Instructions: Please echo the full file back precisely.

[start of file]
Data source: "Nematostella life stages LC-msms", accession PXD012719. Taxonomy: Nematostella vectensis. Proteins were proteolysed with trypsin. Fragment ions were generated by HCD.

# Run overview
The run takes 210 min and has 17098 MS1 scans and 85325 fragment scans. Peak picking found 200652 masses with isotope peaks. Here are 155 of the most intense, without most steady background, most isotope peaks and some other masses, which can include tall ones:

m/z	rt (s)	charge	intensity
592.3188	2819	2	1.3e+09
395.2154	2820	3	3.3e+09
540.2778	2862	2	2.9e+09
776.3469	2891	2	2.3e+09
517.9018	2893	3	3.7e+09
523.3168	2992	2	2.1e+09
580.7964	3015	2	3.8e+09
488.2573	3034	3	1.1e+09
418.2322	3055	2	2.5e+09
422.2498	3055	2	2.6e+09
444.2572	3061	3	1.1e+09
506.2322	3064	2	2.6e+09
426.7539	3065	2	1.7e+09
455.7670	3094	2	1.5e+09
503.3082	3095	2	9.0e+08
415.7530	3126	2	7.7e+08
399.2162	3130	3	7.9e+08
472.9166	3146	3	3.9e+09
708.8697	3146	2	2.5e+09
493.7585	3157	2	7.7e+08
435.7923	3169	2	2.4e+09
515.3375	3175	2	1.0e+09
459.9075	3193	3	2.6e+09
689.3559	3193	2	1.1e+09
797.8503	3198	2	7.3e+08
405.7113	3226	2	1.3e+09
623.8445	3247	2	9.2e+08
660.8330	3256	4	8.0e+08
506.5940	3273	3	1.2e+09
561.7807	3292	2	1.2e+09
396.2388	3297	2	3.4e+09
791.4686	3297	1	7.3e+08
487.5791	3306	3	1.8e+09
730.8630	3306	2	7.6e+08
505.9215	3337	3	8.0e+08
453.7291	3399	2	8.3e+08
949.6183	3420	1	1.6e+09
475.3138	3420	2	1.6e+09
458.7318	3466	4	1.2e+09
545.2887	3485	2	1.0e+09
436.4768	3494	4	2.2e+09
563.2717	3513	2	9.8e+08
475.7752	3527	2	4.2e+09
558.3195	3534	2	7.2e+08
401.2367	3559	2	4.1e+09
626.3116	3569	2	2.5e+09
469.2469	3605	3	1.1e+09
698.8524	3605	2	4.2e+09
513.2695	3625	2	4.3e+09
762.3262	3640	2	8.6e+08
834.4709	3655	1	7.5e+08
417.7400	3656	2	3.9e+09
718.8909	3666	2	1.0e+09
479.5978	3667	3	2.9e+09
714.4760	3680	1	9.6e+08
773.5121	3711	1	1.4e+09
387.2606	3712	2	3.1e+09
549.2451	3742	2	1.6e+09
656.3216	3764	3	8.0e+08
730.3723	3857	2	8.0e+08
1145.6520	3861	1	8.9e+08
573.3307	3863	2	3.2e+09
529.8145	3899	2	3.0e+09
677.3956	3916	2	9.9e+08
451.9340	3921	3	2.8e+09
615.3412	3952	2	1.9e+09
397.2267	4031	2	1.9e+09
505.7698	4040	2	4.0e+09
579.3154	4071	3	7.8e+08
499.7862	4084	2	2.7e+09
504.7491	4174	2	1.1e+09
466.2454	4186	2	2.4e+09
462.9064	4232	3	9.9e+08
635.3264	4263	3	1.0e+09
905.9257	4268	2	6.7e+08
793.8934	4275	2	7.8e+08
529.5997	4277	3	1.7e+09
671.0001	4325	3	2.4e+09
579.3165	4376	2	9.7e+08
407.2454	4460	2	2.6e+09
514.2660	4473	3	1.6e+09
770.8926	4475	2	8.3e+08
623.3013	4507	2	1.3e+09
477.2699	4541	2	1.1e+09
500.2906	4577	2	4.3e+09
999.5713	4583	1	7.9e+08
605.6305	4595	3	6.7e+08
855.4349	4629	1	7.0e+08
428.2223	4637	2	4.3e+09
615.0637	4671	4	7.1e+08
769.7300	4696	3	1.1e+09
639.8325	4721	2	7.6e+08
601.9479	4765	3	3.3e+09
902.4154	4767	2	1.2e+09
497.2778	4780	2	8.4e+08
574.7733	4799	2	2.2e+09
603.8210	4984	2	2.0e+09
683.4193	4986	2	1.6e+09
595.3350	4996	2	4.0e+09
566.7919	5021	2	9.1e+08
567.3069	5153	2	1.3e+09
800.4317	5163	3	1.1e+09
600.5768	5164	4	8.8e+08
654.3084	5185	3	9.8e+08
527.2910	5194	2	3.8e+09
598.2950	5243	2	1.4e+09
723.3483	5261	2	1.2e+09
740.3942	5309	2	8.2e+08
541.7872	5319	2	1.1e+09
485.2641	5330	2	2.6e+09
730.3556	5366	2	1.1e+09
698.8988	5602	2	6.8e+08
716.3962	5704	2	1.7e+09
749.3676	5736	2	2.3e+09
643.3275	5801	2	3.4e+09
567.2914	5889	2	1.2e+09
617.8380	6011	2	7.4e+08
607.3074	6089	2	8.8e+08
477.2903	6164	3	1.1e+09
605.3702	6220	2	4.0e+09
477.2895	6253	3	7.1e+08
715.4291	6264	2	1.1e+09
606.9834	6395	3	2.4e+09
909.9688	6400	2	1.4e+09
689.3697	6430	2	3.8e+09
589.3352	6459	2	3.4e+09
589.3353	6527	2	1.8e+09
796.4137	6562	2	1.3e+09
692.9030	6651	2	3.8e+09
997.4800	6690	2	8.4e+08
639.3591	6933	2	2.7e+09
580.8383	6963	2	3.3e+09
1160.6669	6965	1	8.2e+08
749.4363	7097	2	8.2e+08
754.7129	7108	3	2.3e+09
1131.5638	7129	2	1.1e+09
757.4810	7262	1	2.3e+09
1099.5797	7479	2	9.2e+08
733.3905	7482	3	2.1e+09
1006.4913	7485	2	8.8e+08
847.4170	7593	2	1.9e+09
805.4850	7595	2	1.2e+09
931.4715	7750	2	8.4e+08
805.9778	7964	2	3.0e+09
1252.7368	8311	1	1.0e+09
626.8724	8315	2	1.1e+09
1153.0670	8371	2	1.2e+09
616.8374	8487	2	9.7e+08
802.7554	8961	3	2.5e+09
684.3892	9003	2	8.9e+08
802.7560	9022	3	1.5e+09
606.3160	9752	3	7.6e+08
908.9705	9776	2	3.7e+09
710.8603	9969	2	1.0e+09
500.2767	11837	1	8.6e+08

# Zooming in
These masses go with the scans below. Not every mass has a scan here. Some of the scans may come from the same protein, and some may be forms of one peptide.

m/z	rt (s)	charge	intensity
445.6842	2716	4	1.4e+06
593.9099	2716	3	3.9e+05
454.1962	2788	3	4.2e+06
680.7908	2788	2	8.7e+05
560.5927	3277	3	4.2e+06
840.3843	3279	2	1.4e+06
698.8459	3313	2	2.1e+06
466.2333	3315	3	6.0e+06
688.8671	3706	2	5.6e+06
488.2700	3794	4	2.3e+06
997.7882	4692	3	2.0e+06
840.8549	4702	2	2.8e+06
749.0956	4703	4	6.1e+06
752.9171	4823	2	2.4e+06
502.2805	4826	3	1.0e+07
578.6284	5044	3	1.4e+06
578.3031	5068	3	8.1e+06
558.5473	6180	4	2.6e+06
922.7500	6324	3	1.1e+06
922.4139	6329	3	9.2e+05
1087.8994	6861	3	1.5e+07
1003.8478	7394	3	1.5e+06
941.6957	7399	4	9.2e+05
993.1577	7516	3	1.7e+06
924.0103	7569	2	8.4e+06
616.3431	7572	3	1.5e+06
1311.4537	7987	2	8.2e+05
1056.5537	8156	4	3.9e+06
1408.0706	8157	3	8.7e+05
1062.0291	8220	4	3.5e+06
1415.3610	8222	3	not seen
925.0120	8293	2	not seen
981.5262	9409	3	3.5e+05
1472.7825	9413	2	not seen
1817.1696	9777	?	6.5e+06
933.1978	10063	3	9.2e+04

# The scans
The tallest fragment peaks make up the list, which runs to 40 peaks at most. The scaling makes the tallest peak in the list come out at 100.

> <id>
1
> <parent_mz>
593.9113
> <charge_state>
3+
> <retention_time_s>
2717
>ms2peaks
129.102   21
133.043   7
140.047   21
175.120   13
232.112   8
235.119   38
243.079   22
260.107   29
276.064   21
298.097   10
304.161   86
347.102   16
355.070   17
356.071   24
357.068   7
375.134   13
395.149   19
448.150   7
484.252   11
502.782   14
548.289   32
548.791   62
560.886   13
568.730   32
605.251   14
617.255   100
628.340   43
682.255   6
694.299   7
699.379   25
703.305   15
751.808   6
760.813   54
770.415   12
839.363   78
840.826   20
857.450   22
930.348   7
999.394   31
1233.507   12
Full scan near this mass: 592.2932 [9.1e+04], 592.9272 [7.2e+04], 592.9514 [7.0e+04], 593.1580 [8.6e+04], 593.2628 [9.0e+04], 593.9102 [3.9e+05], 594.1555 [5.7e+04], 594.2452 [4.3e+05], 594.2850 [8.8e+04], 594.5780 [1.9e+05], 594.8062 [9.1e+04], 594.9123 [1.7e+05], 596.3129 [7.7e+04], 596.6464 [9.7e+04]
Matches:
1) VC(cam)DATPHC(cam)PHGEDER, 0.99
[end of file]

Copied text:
Data source: "Nematostella life stages LC-msms", accession PXD012719. Taxonomy: Nematostella vectensis. Proteins were proteolysed with trypsin. Fragment ions were generated by HCD.

# Run overview
The run takes 210 min and has 17098 MS1 scans and 85325 fragment scans. Peak picking found 200652 masses with isotope peaks. Here are 155 of the most intense, without most steady background, most isotope peaks and some other masses, which can include tall ones:

m/z	rt (s)	charge	intensity
592.3188	2819	2	1.3e+09
395.2154	2820	3	3.3e+09
540.2778	2862	2	2.9e+09
776.3469	2891	2	2.3e+09
517.9018	2893	3	3.7e+09
523.3168	2992	2	2.1e+09
580.7964	3015	2	3.8e+09
488.2573	3034	3	1.1e+09
418.2322	3055	2	2.5e+09
422.2498	3055	2	2.6e+09
444.2572	3061	3	1.1e+09
506.2322	3064	2	2.6e+09
426.7539	3065	2	1.7e+09
455.7670	3094	2	1.5e+09
503.3082	3095	2	9.0e+08
415.7530	3126	2	7.7e+08
399.2162	3130	3	7.9e+08
472.9166	3146	3	3.9e+09
708.8697	3146	2	2.5e+09
493.7585	3157	2	7.7e+08
435.7923	3169	2	2.4e+09
515.3375	3175	2	1.0e+09
459.9075	3193	3	2.6e+09
689.3559	3193	2	1.1e+09
797.8503	3198	2	7.3e+08
405.7113	3226	2	1.3e+09
623.8445	3247	2	9.2e+08
660.8330	3256	4	8.0e+08
506.5940	3273	3	1.2e+09
561.7807	3292	2	1.2e+09
396.2388	3297	2	3.4e+09
791.4686	3297	1	7.3e+08
487.5791	3306	3	1.8e+09
730.8630	3306	2	7.6e+08
505.9215	3337	3	8.0e+08
453.7291	3399	2	8.3e+08
949.6183	3420	1	1.6e+09
475.3138	3420	2	1.6e+09
458.7318	3466	4	1.2e+09
545.2887	3485	2	1.0e+09
436.4768	3494	4	2.2e+09
563.2717	3513	2	9.8e+08
475.7752	3527	2	4.2e+09
558.3195	3534	2	7.2e+08
401.2367	3559	2	4.1e+09
626.3116	3569	2	2.5e+09
469.2469	3605	3	1.1e+09
698.8524	3605	2	4.2e+09
513.2695	3625	2	4.3e+09
762.3262	3640	2	8.6e+08
834.4709	3655	1	7.5e+08
417.7400	3656	2	3.9e+09
718.8909	3666	2	1.0e+09
479.5978	3667	3	2.9e+09
714.4760	3680	1	9.6e+08
773.5121	3711	1	1.4e+09
387.2606	3712	2	3.1e+09
549.2451	3742	2	1.6e+09
656.3216	3764	3	8.0e+08
730.3723	3857	2	8.0e+08
1145.6520	3861	1	8.9e+08
573.3307	3863	2	3.2e+09
529.8145	3899	2	3.0e+09
677.3956	3916	2	9.9e+08
451.9340	3921	3	2.8e+09
615.3412	3952	2	1.9e+09
397.2267	4031	2	1.9e+09
505.7698	4040	2	4.0e+09
579.3154	4071	3	7.8e+08
499.7862	4084	2	2.7e+09
504.7491	4174	2	1.1e+09
466.2454	4186	2	2.4e+09
462.9064	4232	3	9.9e+08
635.3264	4263	3	1.0e+09
905.9257	4268	2	6.7e+08
793.8934	4275	2	7.8e+08
529.5997	4277	3	1.7e+09
671.0001	4325	3	2.4e+09
579.3165	4376	2	9.7e+08
407.2454	4460	2	2.6e+09
514.2660	4473	3	1.6e+09
770.8926	4475	2	8.3e+08
623.3013	4507	2	1.3e+09
477.2699	4541	2	1.1e+09
500.2906	4577	2	4.3e+09
999.5713	4583	1	7.9e+08
605.6305	4595	3	6.7e+08
855.4349	4629	1	7.0e+08
428.2223	4637	2	4.3e+09
615.0637	4671	4	7.1e+08
769.7300	4696	3	1.1e+09
639.8325	4721	2	7.6e+08
601.9479	4765	3	3.3e+09
902.4154	4767	2	1.2e+09
497.2778	4780	2	8.4e+08
574.7733	4799	2	2.2e+09
603.8210	4984	2	2.0e+09
683.4193	4986	2	1.6e+09
595.3350	4996	2	4.0e+09
566.7919	5021	2	9.1e+08
567.3069	5153	2	1.3e+09
800.4317	5163	3	1.1e+09
600.5768	5164	4	8.8e+08
654.3084	5185	3	9.8e+08
527.2910	5194	2	3.8e+09
598.2950	5243	2	1.4e+09
723.3483	5261	2	1.2e+09
740.3942	5309	2	8.2e+08
541.7872	5319	2	1.1e+09
485.2641	5330	2	2.6e+09
730.3556	5366	2	1.1e+09
698.8988	5602	2	6.8e+08
716.3962	5704	2	1.7e+09
749.3676	5736	2	2.3e+09
643.3275	5801	2	3.4e+09
567.2914	5889	2	1.2e+09
617.8380	6011	2	7.4e+08
607.3074	6089	2	8.8e+08
477.2903	6164	3	1.1e+09
605.3702	6220	2	4.0e+09
477.2895	6253	3	7.1e+08
715.4291	6264	2	1.1e+09
606.9834	6395	3	2.4e+09
909.9688	6400	2	1.4e+09
689.3697	6430	2	3.8e+09
589.3352	6459	2	3.4e+09
589.3353	6527	2	1.8e+09
796.4137	6562	2	1.3e+09
692.9030	6651	2	3.8e+09
997.4800	6690	2	8.4e+08
639.3591	6933	2	2.7e+09
580.8383	6963	2	3.3e+09
1160.6669	6965	1	8.2e+08
749.4363	7097	2	8.2e+08
754.7129	7108	3	2.3e+09
1131.5638	7129	2	1.1e+09
757.4810	7262	1	2.3e+09
1099.5797	7479	2	9.2e+08
733.3905	7482	3	2.1e+09
1006.4913	7485	2	8.8e+08
847.4170	7593	2	1.9e+09
805.4850	7595	2	1.2e+09
931.4715	7750	2	8.4e+08
805.9778	7964	2	3.0e+09
1252.7368	8311	1	1.0e+09
626.8724	8315	2	1.1e+09
1153.0670	8371	2	1.2e+09
616.8374	8487	2	9.7e+08
802.7554	8961	3	2.5e+09
684.3892	9003	2	8.9e+08
802.7560	9022	3	1.5e+09
606.3160	9752	3	7.6e+08
908.9705	9776	2	3.7e+09
710.8603	9969	2	1.0e+09
500.2767	11837	1	8.6e+08

# Zooming in
These masses go with the scans below. Not every mass has a scan here. Some of the scans may come from the same protein, and some may be forms of one peptide.

m/z	rt (s)	charge	intensity
445.6842	2716	4	1.4e+06
593.9099	2716	3	3.9e+05
454.1962	2788	3	4.2e+06
680.7908	2788	2	8.7e+05
560.5927	3277	3	4.2e+06
840.3843	3279	2	1.4e+06
698.8459	3313	2	2.1e+06
466.2333	3315	3	6.0e+06
688.8671	3706	2	5.6e+06
488.2700	3794	4	2.3e+06
997.7882	4692	3	2.0e+06
840.8549	4702	2	2.8e+06
749.0956	4703	4	6.1e+06
752.9171	4823	2	2.4e+06
502.2805	4826	3	1.0e+07
578.6284	5044	3	1.4e+06
578.3031	5068	3	8.1e+06
558.5473	6180	4	2.6e+06
922.7500	6324	3	1.1e+06
922.4139	6329	3	9.2e+05
1087.8994	6861	3	1.5e+07
1003.8478	7394	3	1.5e+06
941.6957	7399	4	9.2e+05
993.1577	7516	3	1.7e+06
924.0103	7569	2	8.4e+06
616.3431	7572	3	1.5e+06
1311.4537	7987	2	8.2e+05
1056.5537	8156	4	3.9e+06
1408.0706	8157	3	8.7e+05
1062.0291	8220	4	3.5e+06
1415.3610	8222	3	not seen
925.0120	8293	2	not seen
981.5262	9409	3	3.5e+05
1472.7825	9413	2	not seen
1817.1696	9777	?	6.5e+06
933.1978	10063	3	9.2e+04

# The scans
The tallest fragment peaks make up the list, which runs to 40 peaks at most. The scaling makes the tallest peak in the list come out at 100.

> <id>
1
> <parent_mz>
593.9113
> <charge_state>
3+
> <retention_time_s>
2717
>ms2peaks
129.102   21
133.043   7
140.047   21
175.120   13
232.112   8
235.119   38
243.079   22
260.107   29
276.064   21
298.097   10
304.161   86
347.102   16
355.070   17
356.071   24
357.068   7
375.134   13
395.149   19
448.150   7
484.252   11
502.782   14
548.289   32
548.791   62
560.886   13
568.730   32
605.251   14
617.255   100
628.340   43
682.255   6
694.299   7
699.379   25
703.305   15
751.808   6
760.813   54
770.415   12
839.363   78
840.826   20
857.450   22
930.348   7
999.394   31
1233.507   12
Full scan near this mass: 592.2932 [9.1e+04], 592.9272 [7.2e+04], 592.9514 [7.0e+04], 593.1580 [8.6e+04], 593.2628 [9.0e+04], 593.9102 [3.9e+05], 594.1555 [5.7e+04], 594.2452 [4.3e+05], 594.2850 [8.8e+04], 594.5780 [1.9e+05], 594.8062 [9.1e+04], 594.9123 [1.7e+05], 596.3129 [7.7e+04], 596.6464 [9.7e+04]
Matches:
1) VC(cam)DATPHC(cam)PHGEDER, 0.99